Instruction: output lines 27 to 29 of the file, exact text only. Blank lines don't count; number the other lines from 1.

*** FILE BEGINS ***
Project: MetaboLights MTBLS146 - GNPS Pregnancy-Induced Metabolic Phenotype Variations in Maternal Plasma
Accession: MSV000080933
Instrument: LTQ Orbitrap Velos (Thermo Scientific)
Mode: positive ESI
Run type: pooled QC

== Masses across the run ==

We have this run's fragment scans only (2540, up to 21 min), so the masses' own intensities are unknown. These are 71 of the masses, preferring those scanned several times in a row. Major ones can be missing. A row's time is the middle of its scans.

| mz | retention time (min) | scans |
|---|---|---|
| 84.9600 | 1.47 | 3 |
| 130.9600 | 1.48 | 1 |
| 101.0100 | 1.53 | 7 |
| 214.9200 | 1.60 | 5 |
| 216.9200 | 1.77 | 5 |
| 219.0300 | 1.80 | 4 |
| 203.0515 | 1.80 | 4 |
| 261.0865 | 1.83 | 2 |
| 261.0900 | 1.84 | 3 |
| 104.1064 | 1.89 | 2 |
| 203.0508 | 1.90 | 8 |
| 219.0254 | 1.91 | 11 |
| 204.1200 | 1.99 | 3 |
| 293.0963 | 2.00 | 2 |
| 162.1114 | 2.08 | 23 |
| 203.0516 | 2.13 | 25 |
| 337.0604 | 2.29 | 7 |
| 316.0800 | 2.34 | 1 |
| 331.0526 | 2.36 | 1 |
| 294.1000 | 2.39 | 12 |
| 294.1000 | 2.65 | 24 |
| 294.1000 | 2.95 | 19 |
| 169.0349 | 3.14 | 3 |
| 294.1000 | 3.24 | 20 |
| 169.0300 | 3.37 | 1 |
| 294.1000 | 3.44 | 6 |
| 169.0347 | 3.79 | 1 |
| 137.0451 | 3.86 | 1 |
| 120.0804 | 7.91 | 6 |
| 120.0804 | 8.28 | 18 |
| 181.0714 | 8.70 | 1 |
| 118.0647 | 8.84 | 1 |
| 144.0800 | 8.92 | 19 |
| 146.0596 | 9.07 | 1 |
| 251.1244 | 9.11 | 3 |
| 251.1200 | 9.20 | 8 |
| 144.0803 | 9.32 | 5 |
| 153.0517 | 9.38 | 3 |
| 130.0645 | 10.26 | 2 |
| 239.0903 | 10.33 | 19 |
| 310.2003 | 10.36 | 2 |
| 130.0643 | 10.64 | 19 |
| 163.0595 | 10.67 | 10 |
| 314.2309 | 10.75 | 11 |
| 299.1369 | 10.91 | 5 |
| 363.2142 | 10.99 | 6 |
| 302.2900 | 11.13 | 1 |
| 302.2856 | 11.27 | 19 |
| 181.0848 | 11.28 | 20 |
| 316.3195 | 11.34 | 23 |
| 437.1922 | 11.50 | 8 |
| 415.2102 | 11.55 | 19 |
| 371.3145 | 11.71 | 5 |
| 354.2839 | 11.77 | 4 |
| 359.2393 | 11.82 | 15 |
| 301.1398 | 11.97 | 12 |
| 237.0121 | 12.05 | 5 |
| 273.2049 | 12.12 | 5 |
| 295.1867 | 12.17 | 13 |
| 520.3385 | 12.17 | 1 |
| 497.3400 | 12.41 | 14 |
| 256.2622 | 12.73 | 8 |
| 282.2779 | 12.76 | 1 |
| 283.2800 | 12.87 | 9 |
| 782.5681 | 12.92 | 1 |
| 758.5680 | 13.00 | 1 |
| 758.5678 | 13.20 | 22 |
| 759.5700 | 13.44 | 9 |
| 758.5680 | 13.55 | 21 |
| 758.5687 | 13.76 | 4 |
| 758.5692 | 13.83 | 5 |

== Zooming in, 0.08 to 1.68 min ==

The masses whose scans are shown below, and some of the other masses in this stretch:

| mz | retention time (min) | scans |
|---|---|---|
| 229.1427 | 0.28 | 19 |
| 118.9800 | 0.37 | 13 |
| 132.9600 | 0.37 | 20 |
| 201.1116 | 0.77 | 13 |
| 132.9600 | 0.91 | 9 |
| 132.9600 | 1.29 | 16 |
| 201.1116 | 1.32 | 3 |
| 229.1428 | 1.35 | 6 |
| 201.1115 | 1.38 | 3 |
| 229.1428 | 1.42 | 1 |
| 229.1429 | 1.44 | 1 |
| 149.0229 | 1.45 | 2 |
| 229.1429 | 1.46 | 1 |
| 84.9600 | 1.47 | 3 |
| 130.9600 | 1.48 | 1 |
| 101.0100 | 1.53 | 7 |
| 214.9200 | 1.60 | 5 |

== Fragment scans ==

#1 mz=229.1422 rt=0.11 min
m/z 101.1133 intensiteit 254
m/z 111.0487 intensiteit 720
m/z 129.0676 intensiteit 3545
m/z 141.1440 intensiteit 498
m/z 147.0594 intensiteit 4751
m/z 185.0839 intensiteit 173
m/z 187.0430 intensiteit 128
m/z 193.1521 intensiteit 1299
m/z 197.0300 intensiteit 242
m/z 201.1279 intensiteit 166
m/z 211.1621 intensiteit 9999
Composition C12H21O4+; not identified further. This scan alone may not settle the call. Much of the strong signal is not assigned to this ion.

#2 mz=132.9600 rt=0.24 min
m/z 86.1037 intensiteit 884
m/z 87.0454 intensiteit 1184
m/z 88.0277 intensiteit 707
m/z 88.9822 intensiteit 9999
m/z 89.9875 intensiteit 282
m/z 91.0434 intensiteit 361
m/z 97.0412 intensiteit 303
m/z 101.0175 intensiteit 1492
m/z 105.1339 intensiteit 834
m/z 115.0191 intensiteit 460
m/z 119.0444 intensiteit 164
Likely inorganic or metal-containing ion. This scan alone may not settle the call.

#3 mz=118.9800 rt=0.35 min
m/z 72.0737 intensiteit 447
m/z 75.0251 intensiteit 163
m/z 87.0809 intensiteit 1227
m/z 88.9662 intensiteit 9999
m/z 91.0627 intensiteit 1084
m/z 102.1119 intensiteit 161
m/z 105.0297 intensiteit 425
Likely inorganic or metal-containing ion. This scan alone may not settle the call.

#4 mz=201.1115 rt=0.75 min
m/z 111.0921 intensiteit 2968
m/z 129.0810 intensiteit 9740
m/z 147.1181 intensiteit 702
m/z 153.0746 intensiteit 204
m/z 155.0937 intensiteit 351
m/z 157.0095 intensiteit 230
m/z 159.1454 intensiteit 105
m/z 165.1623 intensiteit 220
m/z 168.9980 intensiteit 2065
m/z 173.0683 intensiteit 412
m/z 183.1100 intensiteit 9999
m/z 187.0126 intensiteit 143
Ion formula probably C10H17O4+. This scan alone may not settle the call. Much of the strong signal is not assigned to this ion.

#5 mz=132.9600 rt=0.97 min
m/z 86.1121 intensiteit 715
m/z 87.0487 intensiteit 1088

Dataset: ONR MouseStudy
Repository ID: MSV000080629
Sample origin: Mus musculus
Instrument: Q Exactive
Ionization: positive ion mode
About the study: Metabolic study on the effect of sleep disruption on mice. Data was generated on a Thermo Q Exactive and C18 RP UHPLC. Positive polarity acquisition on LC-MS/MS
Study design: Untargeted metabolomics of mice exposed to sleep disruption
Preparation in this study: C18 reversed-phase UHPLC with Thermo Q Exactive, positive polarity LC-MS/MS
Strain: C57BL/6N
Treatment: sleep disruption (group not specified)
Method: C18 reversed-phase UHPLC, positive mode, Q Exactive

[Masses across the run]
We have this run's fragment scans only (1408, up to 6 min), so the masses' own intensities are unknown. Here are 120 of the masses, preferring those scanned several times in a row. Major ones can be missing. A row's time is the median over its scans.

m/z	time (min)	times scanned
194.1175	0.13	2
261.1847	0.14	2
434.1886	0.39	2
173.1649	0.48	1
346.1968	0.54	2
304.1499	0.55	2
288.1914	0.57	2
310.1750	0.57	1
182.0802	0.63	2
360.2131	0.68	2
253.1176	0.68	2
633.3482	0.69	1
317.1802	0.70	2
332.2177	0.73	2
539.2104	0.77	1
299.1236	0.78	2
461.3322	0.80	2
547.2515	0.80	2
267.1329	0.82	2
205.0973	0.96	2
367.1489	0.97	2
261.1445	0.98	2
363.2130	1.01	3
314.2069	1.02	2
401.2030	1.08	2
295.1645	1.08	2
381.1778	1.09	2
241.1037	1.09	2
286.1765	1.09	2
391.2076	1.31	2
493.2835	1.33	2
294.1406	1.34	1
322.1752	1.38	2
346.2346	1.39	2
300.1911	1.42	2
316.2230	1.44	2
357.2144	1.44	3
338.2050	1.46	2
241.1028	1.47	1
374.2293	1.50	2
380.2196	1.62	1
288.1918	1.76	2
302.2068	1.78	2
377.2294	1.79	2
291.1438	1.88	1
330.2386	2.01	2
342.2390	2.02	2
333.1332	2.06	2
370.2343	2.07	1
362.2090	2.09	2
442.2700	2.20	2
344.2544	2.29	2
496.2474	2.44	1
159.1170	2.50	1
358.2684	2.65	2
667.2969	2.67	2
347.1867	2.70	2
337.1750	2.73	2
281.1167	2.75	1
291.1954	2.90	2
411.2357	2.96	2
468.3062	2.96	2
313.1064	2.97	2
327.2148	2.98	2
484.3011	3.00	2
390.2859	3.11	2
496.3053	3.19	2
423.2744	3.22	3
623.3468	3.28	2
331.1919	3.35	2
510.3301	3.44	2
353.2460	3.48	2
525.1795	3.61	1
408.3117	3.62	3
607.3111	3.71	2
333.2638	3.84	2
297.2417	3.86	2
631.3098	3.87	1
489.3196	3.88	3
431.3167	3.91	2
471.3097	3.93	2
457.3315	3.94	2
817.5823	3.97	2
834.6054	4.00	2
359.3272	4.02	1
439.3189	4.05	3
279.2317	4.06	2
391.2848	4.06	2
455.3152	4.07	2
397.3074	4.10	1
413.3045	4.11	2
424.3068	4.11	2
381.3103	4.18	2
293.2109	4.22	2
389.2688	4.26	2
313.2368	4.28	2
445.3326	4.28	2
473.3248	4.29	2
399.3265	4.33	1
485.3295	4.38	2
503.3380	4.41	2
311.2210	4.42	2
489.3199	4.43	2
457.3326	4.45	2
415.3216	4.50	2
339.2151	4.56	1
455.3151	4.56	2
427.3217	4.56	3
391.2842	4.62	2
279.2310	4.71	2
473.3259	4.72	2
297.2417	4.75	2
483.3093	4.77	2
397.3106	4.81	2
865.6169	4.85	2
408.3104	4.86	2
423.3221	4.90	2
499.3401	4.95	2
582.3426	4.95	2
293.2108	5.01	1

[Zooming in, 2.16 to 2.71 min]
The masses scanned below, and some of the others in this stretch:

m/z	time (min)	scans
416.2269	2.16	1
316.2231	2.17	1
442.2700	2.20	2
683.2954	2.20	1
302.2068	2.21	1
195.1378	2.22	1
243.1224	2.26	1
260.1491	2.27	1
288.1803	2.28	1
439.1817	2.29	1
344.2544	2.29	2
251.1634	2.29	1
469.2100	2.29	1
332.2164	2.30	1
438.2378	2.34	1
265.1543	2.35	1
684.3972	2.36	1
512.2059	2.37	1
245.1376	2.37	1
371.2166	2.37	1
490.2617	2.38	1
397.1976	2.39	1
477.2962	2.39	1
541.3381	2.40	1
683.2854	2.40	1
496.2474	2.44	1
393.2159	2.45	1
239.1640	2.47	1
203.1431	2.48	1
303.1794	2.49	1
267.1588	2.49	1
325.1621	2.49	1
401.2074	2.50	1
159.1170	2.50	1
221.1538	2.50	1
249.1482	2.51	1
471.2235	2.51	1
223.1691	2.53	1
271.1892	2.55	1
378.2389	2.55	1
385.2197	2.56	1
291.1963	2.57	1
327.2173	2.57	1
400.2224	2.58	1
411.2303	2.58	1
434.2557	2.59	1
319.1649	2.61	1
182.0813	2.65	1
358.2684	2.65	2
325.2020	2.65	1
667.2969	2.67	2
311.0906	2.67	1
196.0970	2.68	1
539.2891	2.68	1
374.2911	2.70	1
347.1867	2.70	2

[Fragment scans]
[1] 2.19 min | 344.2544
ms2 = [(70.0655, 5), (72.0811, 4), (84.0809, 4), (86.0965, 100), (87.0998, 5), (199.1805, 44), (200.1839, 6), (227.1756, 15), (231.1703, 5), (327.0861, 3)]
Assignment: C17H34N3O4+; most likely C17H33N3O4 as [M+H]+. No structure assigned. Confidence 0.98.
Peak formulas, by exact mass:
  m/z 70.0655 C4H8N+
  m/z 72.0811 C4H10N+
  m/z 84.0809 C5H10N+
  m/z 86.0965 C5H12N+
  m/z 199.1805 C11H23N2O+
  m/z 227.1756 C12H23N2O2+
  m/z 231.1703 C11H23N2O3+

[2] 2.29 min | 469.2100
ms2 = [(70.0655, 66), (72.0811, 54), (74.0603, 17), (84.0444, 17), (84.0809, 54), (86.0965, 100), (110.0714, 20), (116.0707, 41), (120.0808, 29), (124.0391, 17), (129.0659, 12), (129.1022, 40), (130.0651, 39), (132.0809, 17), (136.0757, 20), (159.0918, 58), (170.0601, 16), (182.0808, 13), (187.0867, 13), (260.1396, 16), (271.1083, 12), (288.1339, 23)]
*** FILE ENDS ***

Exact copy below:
| 316.0800 | 2.34 | 1 |
| 331.0526 | 2.36 | 1 |
| 294.1000 | 2.39 | 12 |